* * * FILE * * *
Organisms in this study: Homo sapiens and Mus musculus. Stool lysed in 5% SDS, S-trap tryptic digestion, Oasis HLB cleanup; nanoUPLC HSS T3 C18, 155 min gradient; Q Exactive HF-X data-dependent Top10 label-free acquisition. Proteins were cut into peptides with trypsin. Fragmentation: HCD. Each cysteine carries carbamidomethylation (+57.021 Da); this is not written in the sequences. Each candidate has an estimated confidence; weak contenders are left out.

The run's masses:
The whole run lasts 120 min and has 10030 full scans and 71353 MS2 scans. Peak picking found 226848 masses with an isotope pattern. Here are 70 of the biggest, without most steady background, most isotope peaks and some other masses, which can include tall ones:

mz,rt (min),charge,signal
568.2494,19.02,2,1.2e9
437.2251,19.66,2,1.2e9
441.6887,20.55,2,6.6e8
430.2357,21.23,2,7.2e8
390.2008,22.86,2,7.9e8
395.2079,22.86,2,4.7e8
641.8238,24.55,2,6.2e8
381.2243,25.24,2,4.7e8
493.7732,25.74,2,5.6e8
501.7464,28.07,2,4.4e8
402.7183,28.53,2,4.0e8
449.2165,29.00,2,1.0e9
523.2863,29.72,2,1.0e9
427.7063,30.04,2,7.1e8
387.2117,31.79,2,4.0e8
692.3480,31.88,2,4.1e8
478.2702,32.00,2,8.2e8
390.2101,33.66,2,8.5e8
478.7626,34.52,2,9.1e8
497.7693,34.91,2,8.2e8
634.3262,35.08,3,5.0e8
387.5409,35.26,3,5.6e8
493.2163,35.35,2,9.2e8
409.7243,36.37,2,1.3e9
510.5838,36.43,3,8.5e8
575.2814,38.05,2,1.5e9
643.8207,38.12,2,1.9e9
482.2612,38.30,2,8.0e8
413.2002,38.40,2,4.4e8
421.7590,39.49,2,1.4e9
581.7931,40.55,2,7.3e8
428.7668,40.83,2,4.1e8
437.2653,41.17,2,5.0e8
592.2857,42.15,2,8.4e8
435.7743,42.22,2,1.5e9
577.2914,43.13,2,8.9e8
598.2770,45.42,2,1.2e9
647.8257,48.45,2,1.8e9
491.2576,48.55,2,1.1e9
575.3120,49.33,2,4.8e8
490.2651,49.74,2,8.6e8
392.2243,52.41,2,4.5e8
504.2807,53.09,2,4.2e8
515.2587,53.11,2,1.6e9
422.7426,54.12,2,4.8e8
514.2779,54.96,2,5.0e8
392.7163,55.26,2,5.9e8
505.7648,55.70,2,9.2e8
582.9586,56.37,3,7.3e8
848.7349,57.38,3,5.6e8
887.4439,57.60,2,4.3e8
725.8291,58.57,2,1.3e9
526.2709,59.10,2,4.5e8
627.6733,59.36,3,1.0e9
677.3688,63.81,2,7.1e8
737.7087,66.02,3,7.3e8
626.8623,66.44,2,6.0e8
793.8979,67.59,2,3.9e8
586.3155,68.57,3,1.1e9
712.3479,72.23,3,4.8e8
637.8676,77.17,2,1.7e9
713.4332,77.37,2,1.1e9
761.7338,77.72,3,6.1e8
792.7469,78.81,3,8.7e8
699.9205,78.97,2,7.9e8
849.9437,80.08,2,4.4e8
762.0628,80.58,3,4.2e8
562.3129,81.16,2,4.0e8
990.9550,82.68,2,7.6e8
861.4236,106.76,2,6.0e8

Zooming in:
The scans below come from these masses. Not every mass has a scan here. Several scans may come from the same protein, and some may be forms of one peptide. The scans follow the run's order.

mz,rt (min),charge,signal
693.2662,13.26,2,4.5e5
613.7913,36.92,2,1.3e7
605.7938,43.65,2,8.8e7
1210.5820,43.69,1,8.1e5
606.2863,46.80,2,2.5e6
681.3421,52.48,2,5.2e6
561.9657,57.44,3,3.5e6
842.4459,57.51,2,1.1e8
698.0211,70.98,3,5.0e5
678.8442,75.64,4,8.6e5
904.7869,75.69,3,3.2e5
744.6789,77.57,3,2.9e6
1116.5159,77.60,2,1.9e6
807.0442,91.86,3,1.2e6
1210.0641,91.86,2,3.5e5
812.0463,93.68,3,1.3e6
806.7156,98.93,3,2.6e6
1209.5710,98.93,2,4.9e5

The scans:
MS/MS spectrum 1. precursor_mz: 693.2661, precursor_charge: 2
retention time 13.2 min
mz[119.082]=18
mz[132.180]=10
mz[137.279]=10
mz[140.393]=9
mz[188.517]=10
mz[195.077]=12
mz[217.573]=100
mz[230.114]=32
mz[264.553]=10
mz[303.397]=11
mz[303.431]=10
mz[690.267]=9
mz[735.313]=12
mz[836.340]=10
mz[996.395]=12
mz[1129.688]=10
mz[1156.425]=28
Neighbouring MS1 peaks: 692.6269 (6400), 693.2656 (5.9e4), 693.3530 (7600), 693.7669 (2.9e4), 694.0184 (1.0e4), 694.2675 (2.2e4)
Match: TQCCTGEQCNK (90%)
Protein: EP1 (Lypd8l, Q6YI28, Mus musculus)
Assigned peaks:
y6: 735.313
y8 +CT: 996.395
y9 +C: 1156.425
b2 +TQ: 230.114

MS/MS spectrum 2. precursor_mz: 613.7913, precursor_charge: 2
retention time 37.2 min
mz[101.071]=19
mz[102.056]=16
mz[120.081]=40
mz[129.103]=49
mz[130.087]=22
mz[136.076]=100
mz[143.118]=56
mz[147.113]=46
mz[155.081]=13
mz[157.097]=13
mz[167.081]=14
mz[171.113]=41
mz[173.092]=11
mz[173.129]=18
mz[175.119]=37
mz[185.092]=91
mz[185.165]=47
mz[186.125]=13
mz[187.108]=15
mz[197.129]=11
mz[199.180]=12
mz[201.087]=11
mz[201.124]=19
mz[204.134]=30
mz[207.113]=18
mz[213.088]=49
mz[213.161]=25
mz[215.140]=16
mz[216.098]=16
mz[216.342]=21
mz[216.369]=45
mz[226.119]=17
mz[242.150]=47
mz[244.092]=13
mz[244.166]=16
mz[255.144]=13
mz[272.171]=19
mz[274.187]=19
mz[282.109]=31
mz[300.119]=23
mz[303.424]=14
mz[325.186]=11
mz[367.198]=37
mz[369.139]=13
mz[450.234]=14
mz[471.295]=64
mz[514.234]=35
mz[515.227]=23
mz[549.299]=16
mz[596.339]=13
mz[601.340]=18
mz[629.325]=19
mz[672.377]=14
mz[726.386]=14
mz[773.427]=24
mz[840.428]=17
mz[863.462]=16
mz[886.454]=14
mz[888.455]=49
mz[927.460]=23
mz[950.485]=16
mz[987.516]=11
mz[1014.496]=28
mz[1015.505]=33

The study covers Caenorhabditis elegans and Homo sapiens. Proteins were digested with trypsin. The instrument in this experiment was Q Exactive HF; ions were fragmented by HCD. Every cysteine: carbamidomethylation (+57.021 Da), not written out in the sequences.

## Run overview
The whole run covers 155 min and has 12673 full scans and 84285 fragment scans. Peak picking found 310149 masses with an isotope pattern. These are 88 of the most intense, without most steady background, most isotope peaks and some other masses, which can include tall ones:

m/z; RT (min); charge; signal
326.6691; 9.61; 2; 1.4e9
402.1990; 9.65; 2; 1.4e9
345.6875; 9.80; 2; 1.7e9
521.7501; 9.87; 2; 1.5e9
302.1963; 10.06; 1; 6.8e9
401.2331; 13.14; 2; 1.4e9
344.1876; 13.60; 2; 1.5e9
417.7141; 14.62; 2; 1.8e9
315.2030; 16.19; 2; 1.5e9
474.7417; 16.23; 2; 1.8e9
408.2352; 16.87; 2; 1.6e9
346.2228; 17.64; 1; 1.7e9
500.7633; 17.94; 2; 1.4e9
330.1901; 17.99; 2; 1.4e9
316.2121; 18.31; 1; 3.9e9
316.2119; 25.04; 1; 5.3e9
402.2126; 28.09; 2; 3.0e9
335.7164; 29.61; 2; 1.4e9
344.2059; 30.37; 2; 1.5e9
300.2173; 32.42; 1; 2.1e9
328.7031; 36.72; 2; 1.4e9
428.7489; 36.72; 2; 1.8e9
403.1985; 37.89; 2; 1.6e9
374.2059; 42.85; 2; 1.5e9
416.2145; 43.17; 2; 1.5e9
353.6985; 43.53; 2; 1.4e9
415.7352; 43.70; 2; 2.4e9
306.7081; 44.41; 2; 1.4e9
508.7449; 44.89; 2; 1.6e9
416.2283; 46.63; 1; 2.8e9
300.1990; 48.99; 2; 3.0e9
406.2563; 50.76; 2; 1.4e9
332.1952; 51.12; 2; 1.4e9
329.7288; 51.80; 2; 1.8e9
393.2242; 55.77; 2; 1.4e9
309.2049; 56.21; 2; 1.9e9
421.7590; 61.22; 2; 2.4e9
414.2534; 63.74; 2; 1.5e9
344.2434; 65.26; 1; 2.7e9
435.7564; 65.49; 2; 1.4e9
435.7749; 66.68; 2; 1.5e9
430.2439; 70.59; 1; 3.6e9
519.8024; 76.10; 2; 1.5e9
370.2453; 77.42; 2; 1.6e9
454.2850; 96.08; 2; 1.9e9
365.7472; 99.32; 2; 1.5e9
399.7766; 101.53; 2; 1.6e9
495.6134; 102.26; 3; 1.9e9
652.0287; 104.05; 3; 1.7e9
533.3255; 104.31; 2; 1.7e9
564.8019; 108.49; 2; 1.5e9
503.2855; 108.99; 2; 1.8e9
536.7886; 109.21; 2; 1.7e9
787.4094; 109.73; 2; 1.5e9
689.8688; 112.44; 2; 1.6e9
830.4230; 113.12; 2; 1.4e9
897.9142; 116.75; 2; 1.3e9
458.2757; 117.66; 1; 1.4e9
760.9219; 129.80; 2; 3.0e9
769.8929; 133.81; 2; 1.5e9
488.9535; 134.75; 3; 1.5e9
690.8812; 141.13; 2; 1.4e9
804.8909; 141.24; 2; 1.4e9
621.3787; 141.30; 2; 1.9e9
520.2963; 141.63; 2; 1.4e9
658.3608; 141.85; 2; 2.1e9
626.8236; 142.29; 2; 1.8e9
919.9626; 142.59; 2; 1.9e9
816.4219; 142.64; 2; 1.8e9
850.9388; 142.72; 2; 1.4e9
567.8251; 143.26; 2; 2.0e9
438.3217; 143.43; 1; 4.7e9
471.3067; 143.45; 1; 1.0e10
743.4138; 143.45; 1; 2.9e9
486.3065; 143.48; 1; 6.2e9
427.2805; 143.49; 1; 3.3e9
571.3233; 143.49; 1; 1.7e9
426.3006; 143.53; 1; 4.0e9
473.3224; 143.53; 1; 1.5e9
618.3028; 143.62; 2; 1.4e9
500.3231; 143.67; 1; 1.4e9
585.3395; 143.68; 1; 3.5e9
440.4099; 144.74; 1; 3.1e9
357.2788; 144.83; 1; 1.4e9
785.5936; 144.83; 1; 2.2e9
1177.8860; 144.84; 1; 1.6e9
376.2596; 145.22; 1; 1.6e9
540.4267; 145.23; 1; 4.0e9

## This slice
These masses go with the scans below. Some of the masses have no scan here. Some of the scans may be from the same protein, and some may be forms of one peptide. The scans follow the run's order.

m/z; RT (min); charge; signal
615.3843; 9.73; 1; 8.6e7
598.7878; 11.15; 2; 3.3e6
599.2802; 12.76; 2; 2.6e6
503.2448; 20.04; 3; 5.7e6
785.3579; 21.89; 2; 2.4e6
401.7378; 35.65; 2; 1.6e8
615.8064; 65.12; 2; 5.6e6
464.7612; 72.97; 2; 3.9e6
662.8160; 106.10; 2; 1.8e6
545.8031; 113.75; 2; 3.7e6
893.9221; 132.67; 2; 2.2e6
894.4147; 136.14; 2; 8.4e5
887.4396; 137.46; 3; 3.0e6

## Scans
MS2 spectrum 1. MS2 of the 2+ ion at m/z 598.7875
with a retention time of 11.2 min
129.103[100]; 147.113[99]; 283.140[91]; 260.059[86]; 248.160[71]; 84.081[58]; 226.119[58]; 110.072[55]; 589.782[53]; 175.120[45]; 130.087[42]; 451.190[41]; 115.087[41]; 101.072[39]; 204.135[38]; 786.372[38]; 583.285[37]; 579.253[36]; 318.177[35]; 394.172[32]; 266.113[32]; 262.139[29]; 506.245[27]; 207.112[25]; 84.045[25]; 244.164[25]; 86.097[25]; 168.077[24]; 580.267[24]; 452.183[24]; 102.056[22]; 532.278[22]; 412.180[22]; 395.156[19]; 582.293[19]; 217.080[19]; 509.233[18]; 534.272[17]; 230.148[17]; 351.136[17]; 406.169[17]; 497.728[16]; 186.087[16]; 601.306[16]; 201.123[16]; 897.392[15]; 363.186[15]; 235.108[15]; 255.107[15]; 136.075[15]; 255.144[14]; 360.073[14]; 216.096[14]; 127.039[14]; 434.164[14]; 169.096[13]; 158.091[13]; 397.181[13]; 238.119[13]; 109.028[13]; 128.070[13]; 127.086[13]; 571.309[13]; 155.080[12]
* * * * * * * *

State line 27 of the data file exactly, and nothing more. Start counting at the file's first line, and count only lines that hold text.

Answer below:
493.2163,35.35,2,9.2e8